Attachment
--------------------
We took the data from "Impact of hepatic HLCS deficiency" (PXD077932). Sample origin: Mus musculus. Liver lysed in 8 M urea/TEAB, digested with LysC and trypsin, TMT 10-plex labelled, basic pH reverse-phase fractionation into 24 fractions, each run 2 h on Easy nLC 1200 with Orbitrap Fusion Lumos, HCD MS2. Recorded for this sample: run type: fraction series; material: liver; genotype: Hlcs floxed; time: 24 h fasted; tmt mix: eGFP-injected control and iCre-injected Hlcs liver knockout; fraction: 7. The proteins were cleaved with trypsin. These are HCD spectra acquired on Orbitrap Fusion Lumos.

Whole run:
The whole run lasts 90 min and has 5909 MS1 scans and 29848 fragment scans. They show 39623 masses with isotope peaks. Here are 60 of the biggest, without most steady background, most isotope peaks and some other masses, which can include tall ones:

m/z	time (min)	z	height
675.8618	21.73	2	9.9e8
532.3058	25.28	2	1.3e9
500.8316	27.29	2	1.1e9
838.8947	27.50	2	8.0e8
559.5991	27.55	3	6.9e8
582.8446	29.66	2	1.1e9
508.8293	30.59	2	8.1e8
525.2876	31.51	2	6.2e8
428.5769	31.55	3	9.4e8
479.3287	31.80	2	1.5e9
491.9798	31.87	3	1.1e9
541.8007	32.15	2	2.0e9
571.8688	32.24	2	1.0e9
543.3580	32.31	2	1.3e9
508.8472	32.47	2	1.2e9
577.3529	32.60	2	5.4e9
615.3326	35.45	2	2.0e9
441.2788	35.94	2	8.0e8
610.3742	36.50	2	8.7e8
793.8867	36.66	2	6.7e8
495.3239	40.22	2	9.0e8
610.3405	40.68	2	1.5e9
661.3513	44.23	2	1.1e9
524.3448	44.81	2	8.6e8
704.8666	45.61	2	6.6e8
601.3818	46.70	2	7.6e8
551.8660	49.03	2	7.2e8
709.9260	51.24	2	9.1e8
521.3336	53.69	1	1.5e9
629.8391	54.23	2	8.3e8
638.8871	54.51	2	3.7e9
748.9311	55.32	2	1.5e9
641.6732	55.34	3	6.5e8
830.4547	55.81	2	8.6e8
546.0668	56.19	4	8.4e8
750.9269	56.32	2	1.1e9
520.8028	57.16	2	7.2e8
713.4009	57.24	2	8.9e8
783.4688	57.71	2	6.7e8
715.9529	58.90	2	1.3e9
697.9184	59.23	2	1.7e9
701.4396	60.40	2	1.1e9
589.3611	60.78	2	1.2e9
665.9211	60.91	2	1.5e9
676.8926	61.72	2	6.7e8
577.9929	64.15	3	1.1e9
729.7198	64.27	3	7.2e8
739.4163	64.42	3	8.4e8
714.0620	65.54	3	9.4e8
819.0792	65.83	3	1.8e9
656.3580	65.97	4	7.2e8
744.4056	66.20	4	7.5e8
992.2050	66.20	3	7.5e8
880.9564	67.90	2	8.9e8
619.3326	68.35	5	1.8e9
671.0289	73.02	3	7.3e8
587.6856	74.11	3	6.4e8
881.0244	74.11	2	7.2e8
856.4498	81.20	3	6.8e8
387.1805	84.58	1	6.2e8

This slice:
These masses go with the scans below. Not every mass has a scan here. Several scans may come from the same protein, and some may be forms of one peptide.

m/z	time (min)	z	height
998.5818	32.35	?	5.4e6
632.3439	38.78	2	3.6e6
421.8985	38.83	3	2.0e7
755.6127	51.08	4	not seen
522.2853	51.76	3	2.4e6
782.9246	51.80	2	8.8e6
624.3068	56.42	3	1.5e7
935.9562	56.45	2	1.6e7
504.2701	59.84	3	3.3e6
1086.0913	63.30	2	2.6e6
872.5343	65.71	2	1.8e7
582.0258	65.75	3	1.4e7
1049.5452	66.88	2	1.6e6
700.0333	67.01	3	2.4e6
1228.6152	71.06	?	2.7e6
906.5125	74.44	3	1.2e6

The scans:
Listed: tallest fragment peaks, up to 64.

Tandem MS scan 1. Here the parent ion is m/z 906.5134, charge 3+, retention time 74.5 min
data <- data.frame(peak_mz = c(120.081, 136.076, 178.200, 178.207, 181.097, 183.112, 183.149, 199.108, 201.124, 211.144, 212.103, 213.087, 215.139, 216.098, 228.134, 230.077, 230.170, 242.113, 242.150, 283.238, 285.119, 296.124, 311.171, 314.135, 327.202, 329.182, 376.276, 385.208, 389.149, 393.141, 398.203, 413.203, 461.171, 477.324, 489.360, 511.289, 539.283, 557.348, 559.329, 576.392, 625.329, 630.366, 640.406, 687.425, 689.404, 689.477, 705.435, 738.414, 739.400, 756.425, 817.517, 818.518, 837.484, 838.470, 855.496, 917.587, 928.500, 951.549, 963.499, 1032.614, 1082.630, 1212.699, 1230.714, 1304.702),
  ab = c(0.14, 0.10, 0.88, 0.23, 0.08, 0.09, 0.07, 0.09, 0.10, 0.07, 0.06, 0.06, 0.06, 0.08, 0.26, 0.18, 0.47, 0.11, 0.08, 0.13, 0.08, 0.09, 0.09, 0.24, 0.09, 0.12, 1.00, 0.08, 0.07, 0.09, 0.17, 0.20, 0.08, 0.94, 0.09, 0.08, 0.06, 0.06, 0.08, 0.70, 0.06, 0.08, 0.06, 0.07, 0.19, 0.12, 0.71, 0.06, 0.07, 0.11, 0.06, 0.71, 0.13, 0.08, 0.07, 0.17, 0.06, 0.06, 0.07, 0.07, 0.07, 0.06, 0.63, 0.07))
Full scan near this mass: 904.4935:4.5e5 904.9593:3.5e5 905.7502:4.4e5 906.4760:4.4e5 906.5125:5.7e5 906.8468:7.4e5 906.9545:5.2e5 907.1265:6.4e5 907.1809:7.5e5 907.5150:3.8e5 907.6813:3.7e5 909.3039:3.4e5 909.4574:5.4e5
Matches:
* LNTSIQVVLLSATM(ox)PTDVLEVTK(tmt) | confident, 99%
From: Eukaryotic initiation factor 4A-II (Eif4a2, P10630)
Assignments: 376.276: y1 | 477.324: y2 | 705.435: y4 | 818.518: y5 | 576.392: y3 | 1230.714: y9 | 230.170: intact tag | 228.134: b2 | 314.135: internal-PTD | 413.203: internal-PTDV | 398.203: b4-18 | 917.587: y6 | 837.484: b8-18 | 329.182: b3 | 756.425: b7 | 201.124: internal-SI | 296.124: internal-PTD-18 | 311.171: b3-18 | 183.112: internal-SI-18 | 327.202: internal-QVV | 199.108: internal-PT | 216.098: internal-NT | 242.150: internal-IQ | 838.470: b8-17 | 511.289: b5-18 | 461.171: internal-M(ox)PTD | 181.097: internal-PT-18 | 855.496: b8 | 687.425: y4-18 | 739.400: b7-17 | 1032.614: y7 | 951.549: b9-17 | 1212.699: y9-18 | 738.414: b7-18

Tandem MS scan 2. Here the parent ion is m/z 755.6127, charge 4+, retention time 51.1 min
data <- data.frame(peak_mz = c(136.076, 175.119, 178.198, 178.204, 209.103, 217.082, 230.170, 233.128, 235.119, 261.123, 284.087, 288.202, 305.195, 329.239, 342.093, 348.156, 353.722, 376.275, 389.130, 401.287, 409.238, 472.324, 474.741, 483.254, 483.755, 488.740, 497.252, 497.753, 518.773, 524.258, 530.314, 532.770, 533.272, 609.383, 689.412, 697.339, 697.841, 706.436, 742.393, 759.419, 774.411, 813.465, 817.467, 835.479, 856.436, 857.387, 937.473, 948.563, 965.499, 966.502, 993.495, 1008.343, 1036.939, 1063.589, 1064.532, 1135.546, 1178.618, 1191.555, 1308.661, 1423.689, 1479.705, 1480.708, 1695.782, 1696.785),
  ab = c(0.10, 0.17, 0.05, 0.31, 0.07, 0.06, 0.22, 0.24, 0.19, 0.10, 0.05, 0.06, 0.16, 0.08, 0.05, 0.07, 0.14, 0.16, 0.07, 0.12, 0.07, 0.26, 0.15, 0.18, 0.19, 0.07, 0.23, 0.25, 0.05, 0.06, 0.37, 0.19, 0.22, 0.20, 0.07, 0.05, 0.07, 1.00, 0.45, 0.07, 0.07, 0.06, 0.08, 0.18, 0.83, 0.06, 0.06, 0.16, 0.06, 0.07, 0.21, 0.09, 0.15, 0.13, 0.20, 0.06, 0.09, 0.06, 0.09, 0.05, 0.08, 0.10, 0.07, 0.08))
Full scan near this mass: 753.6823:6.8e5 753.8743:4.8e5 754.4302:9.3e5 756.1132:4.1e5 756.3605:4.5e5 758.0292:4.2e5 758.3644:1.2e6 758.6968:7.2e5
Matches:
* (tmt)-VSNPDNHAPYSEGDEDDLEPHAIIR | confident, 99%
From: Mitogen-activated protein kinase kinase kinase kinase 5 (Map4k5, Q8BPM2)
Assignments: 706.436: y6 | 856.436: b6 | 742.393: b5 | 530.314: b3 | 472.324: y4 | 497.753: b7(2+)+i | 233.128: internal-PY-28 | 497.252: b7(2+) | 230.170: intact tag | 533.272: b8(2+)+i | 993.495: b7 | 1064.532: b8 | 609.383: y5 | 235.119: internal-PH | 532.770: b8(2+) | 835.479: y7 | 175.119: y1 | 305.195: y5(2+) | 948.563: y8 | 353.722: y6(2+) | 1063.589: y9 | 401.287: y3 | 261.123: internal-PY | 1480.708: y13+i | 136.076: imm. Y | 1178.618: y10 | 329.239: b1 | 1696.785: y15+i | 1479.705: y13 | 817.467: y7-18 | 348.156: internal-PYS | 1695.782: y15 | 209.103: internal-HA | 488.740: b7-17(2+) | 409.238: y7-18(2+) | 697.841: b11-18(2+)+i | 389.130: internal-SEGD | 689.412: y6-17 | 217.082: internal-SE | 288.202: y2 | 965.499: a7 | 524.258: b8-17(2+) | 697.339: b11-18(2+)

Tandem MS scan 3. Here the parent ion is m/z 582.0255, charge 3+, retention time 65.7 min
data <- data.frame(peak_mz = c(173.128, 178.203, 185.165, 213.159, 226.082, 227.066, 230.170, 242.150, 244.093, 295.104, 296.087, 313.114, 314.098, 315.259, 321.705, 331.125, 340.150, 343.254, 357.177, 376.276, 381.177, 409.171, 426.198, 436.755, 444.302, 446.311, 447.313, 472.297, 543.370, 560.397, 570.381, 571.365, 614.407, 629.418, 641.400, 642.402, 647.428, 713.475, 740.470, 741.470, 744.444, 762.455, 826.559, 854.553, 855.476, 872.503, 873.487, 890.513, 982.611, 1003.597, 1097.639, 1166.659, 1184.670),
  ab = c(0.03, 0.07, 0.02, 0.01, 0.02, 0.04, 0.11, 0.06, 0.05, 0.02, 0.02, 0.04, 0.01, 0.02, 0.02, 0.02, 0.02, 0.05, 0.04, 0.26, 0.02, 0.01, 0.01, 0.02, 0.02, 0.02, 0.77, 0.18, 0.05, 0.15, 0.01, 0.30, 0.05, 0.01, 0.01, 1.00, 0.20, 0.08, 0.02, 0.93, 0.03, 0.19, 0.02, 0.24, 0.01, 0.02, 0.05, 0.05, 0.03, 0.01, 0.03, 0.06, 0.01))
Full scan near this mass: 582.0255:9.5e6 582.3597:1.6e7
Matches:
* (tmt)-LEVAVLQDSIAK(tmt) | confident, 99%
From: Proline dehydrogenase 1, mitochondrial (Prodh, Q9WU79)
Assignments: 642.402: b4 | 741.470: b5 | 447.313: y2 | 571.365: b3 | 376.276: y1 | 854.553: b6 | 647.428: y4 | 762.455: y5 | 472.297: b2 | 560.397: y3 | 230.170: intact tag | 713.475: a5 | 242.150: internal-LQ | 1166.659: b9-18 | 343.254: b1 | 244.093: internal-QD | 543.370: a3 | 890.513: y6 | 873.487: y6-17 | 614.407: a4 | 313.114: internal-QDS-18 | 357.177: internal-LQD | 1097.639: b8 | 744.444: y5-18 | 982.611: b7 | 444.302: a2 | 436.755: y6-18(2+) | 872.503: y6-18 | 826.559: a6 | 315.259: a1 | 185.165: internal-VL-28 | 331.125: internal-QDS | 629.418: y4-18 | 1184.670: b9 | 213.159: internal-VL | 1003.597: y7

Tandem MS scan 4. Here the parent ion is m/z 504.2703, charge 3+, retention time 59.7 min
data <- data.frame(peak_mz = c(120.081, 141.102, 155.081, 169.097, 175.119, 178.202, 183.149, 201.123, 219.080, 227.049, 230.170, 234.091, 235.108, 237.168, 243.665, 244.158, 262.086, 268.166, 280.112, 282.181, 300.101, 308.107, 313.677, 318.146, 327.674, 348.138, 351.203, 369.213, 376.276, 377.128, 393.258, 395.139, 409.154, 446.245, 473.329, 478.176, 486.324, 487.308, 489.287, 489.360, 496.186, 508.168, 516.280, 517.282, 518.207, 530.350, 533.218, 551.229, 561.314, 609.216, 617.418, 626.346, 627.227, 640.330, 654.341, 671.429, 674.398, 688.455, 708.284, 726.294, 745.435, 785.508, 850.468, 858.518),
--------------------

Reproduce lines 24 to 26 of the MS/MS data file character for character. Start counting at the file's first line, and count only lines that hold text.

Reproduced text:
793.8867	36.66	2	6.7e8
495.3239	40.22	2	9.0e8
610.3405	40.68	2	1.5e9